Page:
The World Health Organization has created a new system for naming variants of COVID-19, moving away from place names that can be difficult to pronounce, difficult to remember, and stigmatize a specific country.
The new system, which was announced on Monday, is based on the letters of the Greek alphabet. The UK variant, called by scientists B.1.1.7, will now be Alpha. B.1.351, the South African variant, will now be Beta and the B.1.617.2 variant discovered in India will now be known as Delta.
When the 24 letters of the Greek alphabet are exhausted, the WHO will announce another series.
“It’s the right thing to do,” said Dr. Monica Gandhi, an infectious disease expert at the University of California, San Francisco.
It can also make countries more open to reporting new variations if they are not afraid to be associated with them forever in the public mind.
In a press release. The WHO has said that while scientific names have advantages, they can be difficult to pronounce and are subject to reporting errors.
“As a result, people often resort to call variants by the places where they are detected, which is stigmatizing and discriminatory,” the WHO said.
It is also often wrong. The place where a disease or virus is first discovered is usually not where it actually first appeared.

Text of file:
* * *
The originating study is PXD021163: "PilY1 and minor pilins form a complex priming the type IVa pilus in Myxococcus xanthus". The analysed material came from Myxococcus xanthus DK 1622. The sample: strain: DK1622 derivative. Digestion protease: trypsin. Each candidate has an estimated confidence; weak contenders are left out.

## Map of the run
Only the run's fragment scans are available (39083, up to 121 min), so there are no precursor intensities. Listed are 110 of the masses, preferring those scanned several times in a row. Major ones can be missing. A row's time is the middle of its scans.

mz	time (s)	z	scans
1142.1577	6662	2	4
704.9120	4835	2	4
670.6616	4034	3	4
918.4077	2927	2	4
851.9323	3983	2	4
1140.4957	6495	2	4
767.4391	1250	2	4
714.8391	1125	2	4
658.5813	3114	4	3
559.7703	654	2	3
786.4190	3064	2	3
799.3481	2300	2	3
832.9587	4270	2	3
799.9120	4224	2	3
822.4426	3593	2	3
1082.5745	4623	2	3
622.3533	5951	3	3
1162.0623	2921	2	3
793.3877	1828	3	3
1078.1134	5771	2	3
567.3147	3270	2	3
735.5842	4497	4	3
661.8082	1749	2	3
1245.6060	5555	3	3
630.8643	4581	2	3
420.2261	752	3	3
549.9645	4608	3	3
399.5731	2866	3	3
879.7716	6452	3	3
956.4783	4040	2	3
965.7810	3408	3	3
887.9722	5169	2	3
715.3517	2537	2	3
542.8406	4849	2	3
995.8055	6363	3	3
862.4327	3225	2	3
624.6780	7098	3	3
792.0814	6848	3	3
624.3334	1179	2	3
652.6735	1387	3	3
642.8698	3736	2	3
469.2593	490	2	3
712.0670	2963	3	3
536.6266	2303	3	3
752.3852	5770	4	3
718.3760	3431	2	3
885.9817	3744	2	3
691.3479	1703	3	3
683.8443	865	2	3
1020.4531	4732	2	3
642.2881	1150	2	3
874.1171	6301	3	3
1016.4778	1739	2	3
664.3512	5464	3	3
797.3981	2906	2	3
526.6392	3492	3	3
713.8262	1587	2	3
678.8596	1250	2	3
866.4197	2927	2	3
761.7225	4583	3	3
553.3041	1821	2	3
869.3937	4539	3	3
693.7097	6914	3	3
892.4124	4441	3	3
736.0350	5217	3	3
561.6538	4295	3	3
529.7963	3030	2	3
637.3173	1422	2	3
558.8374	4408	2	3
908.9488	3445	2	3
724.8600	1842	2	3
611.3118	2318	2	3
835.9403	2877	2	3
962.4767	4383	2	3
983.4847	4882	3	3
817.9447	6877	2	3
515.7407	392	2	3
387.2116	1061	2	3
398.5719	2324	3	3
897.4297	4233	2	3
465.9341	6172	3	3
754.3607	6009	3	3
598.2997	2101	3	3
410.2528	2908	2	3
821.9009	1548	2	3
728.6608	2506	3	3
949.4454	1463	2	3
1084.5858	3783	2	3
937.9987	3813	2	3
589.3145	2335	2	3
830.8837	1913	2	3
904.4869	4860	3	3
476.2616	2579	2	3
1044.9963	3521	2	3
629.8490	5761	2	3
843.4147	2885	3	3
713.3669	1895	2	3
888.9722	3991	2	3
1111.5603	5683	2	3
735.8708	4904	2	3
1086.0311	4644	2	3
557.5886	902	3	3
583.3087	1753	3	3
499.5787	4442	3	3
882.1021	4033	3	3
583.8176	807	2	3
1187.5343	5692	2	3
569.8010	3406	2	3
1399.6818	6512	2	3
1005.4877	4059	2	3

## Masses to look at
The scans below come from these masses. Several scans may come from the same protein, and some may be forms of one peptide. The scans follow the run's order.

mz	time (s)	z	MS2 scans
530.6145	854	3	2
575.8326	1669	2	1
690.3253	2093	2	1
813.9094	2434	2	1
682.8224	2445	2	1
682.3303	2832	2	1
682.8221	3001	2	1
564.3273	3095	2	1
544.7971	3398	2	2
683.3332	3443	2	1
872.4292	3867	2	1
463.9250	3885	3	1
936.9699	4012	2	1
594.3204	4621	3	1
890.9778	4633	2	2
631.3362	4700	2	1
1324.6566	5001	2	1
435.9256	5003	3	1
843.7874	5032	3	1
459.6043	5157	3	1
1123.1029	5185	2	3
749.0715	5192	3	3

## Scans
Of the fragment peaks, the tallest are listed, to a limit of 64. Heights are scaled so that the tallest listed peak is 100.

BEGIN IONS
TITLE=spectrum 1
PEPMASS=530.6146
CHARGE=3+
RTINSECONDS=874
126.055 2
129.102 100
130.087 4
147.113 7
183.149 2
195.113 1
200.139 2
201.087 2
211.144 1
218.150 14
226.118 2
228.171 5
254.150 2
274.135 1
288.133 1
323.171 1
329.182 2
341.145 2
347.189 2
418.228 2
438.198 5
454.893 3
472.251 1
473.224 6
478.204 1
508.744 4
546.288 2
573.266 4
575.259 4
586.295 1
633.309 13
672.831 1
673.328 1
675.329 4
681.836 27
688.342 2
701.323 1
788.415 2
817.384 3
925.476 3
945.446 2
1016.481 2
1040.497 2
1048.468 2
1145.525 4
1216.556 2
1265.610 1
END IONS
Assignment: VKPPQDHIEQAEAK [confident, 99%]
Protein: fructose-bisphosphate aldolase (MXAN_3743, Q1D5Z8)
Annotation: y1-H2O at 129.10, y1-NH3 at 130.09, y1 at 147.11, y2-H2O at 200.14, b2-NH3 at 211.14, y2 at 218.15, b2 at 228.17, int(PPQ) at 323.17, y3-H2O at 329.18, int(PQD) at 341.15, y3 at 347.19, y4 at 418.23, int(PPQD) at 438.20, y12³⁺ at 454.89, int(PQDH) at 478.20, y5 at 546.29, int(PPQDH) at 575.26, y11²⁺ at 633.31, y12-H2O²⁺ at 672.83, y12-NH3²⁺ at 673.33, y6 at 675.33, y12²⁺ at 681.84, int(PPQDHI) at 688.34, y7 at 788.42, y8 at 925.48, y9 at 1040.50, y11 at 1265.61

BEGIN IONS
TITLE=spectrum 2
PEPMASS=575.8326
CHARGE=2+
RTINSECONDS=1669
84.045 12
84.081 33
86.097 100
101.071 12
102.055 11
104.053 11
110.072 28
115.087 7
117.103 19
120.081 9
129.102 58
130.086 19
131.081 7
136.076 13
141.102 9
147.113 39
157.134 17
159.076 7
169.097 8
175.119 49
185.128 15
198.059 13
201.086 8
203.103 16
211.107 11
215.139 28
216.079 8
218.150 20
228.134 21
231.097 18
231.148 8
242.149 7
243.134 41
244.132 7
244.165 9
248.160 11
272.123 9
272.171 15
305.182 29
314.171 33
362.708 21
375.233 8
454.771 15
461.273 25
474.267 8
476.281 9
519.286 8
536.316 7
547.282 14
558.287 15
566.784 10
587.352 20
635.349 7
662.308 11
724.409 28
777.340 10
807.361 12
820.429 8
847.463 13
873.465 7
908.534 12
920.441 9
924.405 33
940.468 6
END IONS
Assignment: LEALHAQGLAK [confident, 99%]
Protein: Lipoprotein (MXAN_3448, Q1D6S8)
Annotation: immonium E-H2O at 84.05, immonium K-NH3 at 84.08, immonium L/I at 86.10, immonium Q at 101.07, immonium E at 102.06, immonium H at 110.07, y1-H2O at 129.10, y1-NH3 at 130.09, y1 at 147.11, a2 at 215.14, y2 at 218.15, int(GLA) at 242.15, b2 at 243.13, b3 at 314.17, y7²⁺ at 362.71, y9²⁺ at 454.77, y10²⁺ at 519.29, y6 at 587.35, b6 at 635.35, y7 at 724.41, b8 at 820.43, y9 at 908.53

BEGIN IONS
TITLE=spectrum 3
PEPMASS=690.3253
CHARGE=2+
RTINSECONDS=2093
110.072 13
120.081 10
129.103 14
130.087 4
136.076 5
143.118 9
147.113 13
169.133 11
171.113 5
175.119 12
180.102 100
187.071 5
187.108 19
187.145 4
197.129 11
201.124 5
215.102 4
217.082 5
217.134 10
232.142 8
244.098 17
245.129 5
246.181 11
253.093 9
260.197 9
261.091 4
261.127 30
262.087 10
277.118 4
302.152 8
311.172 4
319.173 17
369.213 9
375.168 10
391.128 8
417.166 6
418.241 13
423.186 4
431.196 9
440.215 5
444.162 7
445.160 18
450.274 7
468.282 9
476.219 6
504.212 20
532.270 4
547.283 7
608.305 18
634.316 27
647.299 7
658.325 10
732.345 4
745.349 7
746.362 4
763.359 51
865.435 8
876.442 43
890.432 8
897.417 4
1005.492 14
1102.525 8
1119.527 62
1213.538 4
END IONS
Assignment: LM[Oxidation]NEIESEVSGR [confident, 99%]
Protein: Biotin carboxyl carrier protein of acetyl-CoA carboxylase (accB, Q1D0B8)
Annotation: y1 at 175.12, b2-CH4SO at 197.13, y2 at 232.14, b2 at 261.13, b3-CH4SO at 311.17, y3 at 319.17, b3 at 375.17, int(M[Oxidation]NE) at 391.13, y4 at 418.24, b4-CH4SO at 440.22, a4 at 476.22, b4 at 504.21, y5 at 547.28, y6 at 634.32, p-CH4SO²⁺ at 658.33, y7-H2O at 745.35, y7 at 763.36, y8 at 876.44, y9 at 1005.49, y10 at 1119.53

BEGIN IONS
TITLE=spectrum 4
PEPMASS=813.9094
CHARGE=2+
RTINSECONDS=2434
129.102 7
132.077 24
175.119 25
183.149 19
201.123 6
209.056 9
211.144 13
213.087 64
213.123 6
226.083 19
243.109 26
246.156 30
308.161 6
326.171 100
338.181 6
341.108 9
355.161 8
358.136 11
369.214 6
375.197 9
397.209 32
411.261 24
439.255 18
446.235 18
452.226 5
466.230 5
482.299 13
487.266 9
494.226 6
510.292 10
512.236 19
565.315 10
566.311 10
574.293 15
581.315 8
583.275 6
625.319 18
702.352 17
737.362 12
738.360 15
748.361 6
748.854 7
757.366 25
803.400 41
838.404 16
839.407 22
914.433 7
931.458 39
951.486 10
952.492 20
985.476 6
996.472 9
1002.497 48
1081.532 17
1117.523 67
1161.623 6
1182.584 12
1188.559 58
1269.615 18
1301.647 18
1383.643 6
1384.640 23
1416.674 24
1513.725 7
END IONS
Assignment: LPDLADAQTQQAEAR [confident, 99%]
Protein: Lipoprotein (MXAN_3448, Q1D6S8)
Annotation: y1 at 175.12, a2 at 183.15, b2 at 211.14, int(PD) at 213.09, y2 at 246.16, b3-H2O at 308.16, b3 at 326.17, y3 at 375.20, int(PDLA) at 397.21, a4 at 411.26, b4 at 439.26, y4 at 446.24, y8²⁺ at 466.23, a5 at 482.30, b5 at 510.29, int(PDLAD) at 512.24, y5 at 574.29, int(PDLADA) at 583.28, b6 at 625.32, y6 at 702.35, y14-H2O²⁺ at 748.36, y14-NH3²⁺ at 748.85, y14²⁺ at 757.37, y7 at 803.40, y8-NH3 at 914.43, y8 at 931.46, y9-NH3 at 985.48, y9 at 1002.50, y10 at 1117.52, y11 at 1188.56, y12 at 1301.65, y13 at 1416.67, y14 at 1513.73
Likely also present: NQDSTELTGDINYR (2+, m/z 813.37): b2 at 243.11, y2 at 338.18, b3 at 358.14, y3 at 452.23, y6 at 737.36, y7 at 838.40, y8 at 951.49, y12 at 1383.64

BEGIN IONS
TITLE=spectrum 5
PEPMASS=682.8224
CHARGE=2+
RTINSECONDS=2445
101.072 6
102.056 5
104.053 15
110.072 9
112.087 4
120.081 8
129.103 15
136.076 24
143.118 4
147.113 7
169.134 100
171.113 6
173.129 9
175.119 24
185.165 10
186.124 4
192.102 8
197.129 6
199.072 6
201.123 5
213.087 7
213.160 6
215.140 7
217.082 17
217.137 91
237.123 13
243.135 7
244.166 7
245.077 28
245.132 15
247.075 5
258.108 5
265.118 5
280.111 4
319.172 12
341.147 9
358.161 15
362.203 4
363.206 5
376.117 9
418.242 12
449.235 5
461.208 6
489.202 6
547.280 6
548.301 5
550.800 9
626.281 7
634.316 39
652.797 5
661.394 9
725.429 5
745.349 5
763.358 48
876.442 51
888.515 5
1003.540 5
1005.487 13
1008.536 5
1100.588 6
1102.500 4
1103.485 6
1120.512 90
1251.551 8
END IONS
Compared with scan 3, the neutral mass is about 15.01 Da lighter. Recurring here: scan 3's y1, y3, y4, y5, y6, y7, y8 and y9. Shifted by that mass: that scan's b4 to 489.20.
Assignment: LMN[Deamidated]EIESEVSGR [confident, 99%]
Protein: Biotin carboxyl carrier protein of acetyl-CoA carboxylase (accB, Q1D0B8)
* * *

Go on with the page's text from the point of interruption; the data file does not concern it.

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For example, some researchers believe that the Spanish Flu of 1918 first appeared in Haskell County, Kansas, or possibly France.
In the case of the SARS-CoV-2 variants, the virus that causes COVID-19, where they are first identified is more dependent on the quality of the genomic surveillance system in the area where the virus is present, not there. where the mutation appeared, Gandhi said.
The new WHO naming system was created in collaboration with experts and researchers who monitor and assess the evolution of the SARS-CoV-2 virus that causes COVID-19.
Scientific nomenclature systems established for tracking SARS-CoV-2 mutation will continue to be used in the scientific community, the WHO said.
This includes the Pango System, from the Phylogenetic Assignment of Named Global Outbreak group, GISAID, the Global Influenza Data Sharing Initiative and NextStrain, a collaboration between researchers in Seattle and Basel, Switzerland.
The new WHO names are supposed to be easier to remember and more practical for an unscientific audience, as the names of the viral lineage do not stumble. For example, the variant discovered in the United States in March of last year is known as B.1.427 to scientists.
Calling something “the South African variant” may make people from South Africa fearful, even if it is not clear that the variant actually emerged there.
Not all geographic names are stigmatizing, said Ajay Sethi, an epidemiologist at the University of Wisconsin-Madison.
“Here in Wisconsin, we have the Lacrosse encephalitis virus, but no one ever stigmatizes Lacrosse, Wisconsin. And Norovirus is from Norwalk, Ohio, but people are not afraid of Ohio,” he said. he declared.
But for SARS-CoV-2, which has caused such global devastation, the names can have serious consequences. “It’s always a good idea to have a name that is just a name,” he said.